John Birch worked hard to serve God, family, and country. As a solo missionary in China, he brought God’s Word to remote villages. During WWII, John risked his life to rescue American prisoners and pilots, volunteered for spy missions, and transmitted enemy locations to Allied Forces. As a guiding strength to others, he never lost faith. Tragically, he was murdered by Chinese Communists 10 days after the war ended. John was only 27.
Robert Welch relates how before naming the organization, he asked Birch’s parents’ permission, which they graciously granted. The two then became life members of the organization named for their heroic and righteous son.
Later in the interview, after detailing Birch’s alleged status as a “heartthrob,” Lautz relates how Robert Welch came to hold John Birch in such high esteem.
In responding to the question, “Who was Bob Welch,” Lautz says, “Welch was a very successful businessman, he had worked for his brother’s candy company…. He then got interested in politics … and decided to establish an advocacy group…. The John Birch Society, a very successful grassroots organization.”
That’s high praise from someone seated at a microphone owned by the CFR!
Next, Lautz describes how The John Birch Society “became so popular.”
“I think it had to do with the effectiveness of the organization,” he said. “I think it was also successful because middle class Americans … liked the idea of being able to do something, being able to make a statement, make a commitment, being able to learn … about the issues of the day from the perspective of the anti-communist Birch Society,” he added.
Lautz’s view of the effective organization of The John Birch Society in its early years is still accurate today. With chapters throughout the country, Americans committed to returning our Republic to its constitutional foundation can unite with likeminded people, pulling together toward the common goal of decreasing the size of government, increasing individual responsibility, and, with God’s help, making America better.
The biographer is right about the information that is available through The John Birch Society, too. Members receive monthly bulletins providing them with research, often exclusive to The John Birch Society, and plans that give right-thinking Americans the weapons they need to combat the ever-advancing forces of statism.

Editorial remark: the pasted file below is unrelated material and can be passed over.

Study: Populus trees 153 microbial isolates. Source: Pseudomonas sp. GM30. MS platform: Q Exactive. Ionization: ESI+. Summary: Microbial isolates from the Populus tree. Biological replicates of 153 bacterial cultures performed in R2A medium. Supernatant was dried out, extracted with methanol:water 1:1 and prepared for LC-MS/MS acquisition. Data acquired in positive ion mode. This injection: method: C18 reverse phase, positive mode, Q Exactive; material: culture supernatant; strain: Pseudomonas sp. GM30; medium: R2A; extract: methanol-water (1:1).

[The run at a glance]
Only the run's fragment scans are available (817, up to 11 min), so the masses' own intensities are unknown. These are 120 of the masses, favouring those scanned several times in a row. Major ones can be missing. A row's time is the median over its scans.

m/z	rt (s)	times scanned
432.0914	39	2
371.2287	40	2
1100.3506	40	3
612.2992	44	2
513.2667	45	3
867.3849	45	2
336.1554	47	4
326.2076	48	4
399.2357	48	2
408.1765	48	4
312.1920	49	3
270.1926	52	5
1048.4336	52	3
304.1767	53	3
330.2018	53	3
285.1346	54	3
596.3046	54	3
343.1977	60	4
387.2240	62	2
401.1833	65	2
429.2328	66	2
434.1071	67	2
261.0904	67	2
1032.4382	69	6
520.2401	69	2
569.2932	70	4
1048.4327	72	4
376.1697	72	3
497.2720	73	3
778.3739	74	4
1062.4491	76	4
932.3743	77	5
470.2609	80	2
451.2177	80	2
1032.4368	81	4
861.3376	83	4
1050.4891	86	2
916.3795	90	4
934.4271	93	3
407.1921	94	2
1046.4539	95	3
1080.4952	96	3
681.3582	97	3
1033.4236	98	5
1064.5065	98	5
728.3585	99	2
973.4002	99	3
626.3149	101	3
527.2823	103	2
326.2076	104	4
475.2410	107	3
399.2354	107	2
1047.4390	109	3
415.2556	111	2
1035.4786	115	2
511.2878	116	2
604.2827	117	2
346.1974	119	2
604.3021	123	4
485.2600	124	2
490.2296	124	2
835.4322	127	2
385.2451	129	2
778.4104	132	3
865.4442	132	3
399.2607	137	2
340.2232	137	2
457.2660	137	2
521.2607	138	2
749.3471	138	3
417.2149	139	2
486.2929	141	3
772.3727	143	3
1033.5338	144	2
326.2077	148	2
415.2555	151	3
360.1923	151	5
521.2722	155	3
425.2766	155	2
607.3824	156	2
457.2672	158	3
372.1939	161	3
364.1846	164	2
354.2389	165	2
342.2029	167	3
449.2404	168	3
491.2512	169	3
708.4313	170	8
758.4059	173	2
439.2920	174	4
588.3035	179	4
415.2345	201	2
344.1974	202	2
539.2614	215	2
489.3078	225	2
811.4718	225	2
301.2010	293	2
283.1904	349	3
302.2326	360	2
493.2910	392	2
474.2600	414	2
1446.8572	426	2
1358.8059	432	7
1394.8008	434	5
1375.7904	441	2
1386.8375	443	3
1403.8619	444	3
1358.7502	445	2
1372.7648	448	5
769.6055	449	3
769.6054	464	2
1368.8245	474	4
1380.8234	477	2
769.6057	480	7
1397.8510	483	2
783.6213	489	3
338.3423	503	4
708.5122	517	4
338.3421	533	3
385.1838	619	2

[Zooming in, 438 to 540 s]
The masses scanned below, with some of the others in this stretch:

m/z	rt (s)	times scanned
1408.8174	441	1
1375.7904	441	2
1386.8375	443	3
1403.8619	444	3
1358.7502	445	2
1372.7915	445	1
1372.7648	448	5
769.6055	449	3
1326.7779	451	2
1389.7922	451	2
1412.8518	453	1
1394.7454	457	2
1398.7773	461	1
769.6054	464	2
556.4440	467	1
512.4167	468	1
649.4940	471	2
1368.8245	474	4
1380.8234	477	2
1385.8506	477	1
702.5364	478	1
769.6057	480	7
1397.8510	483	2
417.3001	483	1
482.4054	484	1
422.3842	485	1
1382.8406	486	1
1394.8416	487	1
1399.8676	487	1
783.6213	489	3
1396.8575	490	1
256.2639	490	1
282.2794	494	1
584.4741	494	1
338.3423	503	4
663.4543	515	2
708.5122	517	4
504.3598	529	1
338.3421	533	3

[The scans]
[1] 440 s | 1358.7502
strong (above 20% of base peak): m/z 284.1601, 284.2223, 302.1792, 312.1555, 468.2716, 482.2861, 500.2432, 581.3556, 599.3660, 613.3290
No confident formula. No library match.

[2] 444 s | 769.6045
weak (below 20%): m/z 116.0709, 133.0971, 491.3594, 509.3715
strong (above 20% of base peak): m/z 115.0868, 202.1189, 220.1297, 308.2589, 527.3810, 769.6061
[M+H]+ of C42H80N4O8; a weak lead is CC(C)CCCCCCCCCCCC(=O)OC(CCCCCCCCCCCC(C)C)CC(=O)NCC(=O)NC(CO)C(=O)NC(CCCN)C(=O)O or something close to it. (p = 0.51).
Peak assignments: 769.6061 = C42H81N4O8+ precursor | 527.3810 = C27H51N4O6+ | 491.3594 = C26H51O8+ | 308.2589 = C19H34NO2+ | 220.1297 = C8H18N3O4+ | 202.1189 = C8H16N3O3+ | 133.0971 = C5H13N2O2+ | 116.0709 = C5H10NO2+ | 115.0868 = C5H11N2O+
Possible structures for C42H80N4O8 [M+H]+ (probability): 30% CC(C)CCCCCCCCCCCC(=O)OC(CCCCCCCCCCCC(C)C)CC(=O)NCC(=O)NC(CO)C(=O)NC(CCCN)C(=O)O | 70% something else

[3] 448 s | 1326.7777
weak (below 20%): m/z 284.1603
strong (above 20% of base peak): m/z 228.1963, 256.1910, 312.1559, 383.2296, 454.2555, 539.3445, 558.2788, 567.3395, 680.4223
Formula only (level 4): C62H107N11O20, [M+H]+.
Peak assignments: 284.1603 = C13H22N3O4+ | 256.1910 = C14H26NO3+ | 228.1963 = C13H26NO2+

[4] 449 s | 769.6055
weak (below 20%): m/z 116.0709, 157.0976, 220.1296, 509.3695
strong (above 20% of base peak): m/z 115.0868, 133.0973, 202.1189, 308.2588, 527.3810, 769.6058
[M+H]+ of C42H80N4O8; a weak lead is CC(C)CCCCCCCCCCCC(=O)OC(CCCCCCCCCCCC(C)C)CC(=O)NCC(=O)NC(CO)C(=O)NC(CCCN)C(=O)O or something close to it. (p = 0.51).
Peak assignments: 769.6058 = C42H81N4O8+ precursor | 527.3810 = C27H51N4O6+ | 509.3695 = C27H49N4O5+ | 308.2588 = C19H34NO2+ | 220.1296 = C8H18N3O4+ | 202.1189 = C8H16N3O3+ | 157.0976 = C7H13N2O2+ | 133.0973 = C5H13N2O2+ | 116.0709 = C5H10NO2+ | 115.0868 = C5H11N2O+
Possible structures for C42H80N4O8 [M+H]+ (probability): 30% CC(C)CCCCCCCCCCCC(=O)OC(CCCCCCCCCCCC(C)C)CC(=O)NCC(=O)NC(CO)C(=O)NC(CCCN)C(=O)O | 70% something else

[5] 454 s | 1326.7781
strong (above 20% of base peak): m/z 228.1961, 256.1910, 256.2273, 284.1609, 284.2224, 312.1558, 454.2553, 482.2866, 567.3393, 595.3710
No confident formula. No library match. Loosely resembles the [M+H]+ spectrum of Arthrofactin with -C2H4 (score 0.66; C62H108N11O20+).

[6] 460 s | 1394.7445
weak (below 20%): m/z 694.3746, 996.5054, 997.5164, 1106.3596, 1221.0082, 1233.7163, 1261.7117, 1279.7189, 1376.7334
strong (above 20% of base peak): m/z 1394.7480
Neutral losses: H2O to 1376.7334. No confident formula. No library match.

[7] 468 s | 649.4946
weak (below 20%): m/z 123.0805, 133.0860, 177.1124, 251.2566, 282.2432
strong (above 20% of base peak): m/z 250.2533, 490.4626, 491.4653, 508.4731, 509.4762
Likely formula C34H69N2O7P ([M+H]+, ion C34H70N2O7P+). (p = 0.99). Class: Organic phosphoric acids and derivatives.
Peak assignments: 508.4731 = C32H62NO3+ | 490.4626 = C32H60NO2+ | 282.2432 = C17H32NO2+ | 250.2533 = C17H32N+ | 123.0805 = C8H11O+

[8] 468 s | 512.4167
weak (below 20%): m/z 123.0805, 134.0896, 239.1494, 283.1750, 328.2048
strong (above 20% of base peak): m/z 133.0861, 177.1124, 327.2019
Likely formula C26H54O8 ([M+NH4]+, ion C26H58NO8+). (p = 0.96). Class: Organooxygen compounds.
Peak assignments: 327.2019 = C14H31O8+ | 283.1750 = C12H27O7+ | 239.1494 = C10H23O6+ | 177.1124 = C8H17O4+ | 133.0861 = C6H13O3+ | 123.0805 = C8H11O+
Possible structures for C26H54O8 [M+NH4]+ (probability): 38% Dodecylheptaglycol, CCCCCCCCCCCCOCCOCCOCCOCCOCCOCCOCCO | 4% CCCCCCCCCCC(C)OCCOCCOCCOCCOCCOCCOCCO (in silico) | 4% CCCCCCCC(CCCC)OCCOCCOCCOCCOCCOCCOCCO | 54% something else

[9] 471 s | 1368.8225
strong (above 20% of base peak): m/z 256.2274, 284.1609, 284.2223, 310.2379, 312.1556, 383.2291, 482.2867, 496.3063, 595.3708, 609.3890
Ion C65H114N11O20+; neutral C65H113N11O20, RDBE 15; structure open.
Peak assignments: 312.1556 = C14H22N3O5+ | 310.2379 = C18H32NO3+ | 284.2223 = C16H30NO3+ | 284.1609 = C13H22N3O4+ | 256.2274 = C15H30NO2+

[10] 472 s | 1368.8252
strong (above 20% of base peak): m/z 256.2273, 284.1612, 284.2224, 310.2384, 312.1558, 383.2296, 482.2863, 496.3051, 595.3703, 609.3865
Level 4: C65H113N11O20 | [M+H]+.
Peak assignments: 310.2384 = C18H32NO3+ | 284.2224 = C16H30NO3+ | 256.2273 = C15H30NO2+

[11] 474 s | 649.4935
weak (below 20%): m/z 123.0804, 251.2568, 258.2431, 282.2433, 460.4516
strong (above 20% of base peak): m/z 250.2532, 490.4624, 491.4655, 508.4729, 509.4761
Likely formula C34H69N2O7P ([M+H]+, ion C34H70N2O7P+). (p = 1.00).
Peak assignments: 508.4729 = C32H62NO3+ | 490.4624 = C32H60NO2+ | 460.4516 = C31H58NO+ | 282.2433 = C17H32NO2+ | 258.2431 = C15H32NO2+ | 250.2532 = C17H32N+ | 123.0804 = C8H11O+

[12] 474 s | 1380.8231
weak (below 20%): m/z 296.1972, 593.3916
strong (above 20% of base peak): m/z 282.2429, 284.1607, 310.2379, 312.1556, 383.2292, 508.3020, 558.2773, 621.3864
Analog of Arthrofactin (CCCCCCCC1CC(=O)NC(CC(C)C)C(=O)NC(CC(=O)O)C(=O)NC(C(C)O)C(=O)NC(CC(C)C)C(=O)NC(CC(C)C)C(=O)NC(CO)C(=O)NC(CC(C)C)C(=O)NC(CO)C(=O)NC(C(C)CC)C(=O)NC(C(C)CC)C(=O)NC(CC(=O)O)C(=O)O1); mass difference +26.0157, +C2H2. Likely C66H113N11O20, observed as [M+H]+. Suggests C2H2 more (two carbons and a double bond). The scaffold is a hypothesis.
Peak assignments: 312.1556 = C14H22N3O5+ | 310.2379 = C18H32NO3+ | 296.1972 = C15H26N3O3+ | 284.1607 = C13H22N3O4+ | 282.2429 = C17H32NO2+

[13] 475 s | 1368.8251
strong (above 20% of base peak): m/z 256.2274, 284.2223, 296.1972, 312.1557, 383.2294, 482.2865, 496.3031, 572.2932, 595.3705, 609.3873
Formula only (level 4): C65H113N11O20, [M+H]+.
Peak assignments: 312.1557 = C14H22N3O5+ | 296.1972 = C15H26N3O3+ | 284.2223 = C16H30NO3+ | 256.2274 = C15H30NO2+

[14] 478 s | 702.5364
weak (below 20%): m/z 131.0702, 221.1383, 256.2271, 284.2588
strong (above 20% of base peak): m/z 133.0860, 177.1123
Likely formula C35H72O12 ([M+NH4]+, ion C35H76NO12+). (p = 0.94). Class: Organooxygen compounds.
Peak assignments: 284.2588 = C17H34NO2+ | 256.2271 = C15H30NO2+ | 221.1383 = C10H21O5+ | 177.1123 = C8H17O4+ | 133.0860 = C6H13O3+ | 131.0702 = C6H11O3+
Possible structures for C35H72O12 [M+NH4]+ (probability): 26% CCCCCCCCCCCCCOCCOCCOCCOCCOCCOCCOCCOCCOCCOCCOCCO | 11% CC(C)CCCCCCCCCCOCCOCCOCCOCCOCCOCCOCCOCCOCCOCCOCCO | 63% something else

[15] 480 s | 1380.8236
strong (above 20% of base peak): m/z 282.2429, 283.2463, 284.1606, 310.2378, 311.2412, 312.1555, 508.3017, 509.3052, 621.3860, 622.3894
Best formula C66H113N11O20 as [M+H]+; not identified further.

Unfortunately, after praising the organization and education offered exclusively by The John Birch Society, Lautz laments that the JBS is no longer just anti-communist, but is now devoted to “opposition to [the] federal government.”
Is The John Birch Society opposed to the federal government? Not at all. One of the key tenets of the JBS is that it “accepts and endorses the philosophy of liberty and freedom as presented in the Declaration of Independence and the framework of limited government as structured in the Constitution of the United States.”
How, then, could an organization be devoted to restoring the Constitution and against the federal government, considering the latter was created by the former?
No, The John Birch Society, regardless of Professor Lautz’s comment, is not opposed to the federal government; The John Birch Society is opposed to a federal government that acts outside its constitutionally enumerated powers. The Society believes that “the current size of the federal government must be greatly reduced to fall within its constitutional limitations.”
Finally, Lautz describes The John Birch Society’s support for states’ rights. He rightly says that the JBS wants the federal government “off our backs and out of our pockets.” This is certainly true and one way — the most effective way — to force the federal government off our backs and out of our pockets is for states to assume their proper role as protectors of individual liberty and the Constitution. States must serve as a barrier, James Madison explained, between an overreaching federal government and the people whose backs and budgets will be broken by the Leviathan if states do not interpose.
Terry Lautz’s John Birch: A Life is out now from Oxford University Press. A person interested in reading a biography from a different perspective, one less informed by the author’s opinions of The John Birch Society, is encouraged to pick up The Life of John Birch by Robert Welch. It is available from the JBS.